- 42% of respondents hate having to explain their problems again and again to multiple agents.
- 52% of those surveyed will share their one-time poor service experience with relatives and friends, and 35% will no longer deal with the company.
- This may seem unfair, but only 8% of respondents said they would share their exceptional experience on customer review sites or social media.
- The relevance of the above point is enhanced by the fact that as many as 60% of respondents trust and are guided by other customers’ reviews.
Another important aspect to take into account is proactivity. Reach out to users before they can encounter a problem and report it. This will give you an advantage, as you put out the fire long before it ignites. After all, it is much more expensive to gain new customers than to provide quality service to existing ones and ensure long-standing fruitful relationships.
Keep Exceeding Expectations of Your Customers.
As noted above, it is extremely important to make an explosive first impression of your offer, but it is also important to be able to deliver on a promise. You need to present your products in the best possible ways, but at the same time be honest with your clients so that they don’t feel tricked. Many experienced companies agree that dissatisfaction caused by the company’s failure to meet expectations is one of the main customer churn reasons.
If you promise mountains and marvels, there is a good chance that you won’t lose long-acquired loyal customers, but things are more complicated when dealing with new customers. It all starts with the first cold call, the first interaction. In pursuit of higher salaries, your sales agents may cross the line and oversell your services. Provide your sales team with clear instructions and don’t let your agents go beyond the actual resources and capabilities you have.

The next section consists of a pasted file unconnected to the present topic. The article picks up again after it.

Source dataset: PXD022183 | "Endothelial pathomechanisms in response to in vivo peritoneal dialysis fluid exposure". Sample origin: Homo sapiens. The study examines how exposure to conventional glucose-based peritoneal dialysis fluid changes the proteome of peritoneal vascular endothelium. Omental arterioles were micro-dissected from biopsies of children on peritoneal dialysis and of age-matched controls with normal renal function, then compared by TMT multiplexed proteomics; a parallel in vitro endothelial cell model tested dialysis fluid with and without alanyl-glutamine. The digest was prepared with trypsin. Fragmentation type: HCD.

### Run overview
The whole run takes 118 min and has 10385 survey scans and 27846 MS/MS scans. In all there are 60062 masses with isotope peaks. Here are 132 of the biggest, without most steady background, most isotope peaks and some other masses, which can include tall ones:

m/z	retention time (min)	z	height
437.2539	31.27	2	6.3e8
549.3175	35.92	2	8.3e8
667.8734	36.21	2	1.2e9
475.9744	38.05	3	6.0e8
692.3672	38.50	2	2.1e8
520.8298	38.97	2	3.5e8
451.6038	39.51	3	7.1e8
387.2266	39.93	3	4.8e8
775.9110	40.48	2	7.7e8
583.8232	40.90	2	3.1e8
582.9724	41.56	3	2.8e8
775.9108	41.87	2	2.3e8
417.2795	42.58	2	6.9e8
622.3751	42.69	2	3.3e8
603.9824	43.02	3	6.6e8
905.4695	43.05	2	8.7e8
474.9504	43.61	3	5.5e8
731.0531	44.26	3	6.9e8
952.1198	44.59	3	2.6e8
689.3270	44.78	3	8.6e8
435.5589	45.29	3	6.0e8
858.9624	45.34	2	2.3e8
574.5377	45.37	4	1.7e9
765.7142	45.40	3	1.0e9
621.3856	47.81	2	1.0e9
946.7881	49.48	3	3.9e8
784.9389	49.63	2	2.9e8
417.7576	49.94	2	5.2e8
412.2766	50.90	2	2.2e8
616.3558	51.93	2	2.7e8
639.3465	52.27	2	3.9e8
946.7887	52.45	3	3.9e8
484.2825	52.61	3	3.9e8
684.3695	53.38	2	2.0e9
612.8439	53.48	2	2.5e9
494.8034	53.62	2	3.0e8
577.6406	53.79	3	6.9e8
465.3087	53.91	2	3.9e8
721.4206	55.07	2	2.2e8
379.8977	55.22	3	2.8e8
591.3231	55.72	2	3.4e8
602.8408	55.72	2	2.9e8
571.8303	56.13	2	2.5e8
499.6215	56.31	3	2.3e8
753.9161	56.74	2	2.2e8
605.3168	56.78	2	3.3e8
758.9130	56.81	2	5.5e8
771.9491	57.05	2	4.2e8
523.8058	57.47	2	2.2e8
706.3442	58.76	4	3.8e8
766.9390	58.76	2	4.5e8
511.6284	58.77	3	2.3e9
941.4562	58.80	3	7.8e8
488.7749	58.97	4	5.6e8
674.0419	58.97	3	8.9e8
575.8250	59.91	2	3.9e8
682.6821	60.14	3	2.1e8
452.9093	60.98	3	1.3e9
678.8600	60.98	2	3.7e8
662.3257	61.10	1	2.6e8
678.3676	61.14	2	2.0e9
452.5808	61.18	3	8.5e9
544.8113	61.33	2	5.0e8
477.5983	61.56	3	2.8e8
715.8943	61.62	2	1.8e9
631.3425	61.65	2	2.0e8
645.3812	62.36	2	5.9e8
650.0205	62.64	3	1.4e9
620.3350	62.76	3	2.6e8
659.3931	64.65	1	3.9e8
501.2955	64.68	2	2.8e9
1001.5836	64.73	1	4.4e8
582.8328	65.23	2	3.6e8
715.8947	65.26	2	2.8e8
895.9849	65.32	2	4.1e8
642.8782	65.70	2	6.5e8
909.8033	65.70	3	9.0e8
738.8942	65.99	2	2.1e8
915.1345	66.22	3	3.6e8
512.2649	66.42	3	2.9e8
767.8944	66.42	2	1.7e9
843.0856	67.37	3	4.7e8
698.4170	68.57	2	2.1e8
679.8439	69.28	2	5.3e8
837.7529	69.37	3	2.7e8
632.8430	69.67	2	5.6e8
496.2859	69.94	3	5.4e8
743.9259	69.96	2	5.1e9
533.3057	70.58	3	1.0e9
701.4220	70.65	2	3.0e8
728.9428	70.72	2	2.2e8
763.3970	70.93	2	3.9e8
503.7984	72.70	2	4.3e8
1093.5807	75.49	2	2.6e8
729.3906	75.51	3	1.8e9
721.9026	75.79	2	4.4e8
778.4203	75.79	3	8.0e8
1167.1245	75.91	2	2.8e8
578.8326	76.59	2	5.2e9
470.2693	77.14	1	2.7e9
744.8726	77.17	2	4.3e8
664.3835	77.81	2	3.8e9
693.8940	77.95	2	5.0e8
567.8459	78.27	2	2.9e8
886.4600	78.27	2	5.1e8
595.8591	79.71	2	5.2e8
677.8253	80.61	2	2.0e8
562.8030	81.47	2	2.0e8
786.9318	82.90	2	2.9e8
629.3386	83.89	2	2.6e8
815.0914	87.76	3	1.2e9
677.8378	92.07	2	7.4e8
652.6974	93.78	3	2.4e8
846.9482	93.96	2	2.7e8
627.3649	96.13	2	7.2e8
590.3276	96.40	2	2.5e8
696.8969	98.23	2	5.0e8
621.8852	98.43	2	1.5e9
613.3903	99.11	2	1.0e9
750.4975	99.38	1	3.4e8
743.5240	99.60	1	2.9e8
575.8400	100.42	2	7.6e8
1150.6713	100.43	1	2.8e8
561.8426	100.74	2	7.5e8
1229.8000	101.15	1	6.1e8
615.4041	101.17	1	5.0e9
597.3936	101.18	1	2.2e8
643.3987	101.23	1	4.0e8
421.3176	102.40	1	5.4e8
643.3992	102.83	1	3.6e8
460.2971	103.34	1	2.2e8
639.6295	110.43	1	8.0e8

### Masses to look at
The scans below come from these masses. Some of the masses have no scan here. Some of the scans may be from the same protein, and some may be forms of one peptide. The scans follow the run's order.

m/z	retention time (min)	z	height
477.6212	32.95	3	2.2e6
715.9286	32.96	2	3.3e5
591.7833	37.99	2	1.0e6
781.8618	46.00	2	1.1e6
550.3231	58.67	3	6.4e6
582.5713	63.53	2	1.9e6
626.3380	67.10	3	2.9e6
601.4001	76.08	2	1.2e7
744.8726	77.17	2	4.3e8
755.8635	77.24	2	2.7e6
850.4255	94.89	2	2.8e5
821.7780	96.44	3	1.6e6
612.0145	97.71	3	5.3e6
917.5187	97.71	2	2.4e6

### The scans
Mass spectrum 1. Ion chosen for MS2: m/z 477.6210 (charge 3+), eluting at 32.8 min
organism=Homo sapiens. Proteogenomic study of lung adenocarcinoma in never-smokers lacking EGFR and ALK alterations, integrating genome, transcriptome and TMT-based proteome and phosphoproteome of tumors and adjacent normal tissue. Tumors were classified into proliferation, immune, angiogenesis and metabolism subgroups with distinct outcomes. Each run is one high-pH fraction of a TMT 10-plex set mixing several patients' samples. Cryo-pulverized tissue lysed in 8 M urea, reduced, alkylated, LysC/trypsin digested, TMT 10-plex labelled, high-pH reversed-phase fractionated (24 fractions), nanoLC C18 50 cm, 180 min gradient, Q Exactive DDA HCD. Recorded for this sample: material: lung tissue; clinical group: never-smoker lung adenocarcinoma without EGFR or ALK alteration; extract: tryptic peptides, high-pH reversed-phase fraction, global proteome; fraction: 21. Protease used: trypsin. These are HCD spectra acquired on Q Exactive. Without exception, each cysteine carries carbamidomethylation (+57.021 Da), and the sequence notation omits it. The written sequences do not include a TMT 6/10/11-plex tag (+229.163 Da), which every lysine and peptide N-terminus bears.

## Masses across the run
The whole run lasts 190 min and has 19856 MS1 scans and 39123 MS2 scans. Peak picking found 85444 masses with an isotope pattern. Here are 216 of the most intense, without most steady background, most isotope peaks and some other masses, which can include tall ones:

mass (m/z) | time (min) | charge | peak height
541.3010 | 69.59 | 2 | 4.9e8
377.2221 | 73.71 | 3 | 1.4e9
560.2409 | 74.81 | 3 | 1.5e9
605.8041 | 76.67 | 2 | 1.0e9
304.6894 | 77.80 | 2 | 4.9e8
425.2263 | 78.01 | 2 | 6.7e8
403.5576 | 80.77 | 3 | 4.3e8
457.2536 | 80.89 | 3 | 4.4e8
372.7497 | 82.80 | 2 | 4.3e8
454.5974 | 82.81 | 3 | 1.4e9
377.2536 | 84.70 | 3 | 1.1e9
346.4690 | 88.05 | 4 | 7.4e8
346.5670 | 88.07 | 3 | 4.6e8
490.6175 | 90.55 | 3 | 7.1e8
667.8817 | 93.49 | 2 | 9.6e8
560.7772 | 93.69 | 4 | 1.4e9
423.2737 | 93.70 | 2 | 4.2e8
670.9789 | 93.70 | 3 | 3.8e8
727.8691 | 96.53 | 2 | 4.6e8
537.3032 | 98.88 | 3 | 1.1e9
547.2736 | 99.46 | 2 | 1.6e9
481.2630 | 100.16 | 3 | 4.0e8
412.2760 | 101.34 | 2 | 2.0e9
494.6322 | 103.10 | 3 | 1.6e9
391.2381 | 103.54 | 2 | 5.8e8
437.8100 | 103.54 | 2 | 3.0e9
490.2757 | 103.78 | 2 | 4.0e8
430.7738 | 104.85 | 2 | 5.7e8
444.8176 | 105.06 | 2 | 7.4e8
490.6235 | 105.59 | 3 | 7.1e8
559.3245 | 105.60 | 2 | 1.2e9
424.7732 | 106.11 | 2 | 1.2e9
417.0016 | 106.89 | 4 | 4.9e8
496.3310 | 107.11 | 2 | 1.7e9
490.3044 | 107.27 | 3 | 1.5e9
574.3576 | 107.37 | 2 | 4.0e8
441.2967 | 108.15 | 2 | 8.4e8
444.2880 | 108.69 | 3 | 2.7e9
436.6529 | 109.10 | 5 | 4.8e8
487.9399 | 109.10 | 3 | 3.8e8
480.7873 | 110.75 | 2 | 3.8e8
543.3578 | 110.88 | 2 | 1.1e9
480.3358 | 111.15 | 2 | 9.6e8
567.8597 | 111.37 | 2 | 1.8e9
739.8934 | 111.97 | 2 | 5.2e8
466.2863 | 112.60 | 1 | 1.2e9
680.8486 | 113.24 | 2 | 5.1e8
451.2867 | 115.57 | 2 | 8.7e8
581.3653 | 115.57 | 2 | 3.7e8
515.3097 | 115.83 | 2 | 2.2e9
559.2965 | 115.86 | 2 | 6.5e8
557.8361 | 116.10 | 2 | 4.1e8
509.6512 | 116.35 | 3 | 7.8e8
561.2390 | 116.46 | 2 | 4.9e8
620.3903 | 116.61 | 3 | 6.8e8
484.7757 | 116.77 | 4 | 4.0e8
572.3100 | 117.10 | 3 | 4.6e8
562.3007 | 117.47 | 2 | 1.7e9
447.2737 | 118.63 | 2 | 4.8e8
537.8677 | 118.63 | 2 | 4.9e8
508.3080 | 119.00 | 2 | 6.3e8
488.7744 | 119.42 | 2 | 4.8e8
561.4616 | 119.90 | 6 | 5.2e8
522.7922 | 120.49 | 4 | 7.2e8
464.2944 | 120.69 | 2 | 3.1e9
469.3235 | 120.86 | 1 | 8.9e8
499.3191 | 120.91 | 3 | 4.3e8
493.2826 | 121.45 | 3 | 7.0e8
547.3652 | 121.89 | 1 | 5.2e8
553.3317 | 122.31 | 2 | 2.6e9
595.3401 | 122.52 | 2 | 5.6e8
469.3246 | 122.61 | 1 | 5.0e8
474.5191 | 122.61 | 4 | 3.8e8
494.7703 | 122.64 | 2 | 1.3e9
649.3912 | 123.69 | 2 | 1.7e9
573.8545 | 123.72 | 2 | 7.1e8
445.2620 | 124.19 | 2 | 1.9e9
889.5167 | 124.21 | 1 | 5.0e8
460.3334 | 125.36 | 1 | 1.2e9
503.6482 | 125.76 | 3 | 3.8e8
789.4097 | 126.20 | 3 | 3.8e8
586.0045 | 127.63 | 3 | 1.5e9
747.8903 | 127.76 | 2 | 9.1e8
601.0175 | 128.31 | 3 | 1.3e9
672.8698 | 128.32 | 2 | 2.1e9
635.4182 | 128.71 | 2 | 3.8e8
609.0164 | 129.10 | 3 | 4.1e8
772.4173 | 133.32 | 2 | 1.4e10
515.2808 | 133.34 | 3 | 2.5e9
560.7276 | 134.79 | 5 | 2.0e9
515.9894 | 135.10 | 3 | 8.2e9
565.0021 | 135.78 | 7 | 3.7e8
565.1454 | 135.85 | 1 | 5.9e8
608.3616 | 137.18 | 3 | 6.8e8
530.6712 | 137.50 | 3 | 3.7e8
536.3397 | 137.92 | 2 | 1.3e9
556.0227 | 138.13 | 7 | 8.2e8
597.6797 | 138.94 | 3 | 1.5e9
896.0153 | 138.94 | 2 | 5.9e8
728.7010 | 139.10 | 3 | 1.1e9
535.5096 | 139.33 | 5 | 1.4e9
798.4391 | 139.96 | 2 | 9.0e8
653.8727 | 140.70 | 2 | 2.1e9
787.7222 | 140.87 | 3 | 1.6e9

Customer Feedback Matters!
Don’t forget that any private business works for the client, so it is ludicrous to believe that a professional opinion of company managers is the only possible truth. If you listen to your customers, you’ll be able to respond timely and prevent a drop in customer attrition rate. Identify those clients who are standing on the edge and are about to take a step into the abyss. Sometimes it’s important to read between the lines. For example, if more and more users are complaining about high rates, they may just need to be given more time. You could come up with some kind of trial period so that users could adequately evaluate all the opportunities you provide and realize what they are paying for. In any case, be ready to meet your clients’ needs and provide them with working solutions that could make their lives easier. Even a small change in the company’s policy or its product can show users that their opinion will always be taken into account in further relationships.
Find Out Why They Churn and Stop Them
Knowing only attrition definition and formulas to calculate it is not enough. If you want to ultimately influence customer churn rate and not just measure it (don’t forget we are not doing the math for fun!), you need to find “the root of evil” and cut it off. Wipe those tears and ask the leaving customers to say a few words before they go. The most important thing here is to make sure the clients have enough opportunities to say goodbye. Immediately after unsubscribing, provide them with a short questionnaire or send them a farewell email asking them to briefly explain the reason for leaving, always in a polite manner, and with no threats! All you have to do next is to identify the most frequent churn reasons and take prompt action to fix the situation.
What If You Let Them Go?
This is not a joke. There is an opinion that sometimes it is more cost-efficient to let some customers churn than to spend a lot of money on retaining them. Imagine that you measure attrition rate and find out that a certain customer group is at risk. There is every likelihood they will turn to competitors, but before offering them super-favorable conditions, do some calculations and make sure the game is worth the candle. In many industries, not all users are equally important – that’s the way things are in real life.
Of course, this is not the case for businesses like fast food or content streaming, but often, you have a core group generating the main income steadily and actively promoting services wherever possible. Such loyal customers stay with the company for a longer time and have a much higher value, so they are worth spending effort and money on. When dealing with customers’ attrition rate, try to count how much money they bring in, how likely they would accept your generous incentive, and whether it is financially sound. Proceed to the stage of customer attrition optimization only when you know the answers to all three questions. Anyway, be creative, responsive, and measure customer turnover rate regularly to keep your business safe and healthy!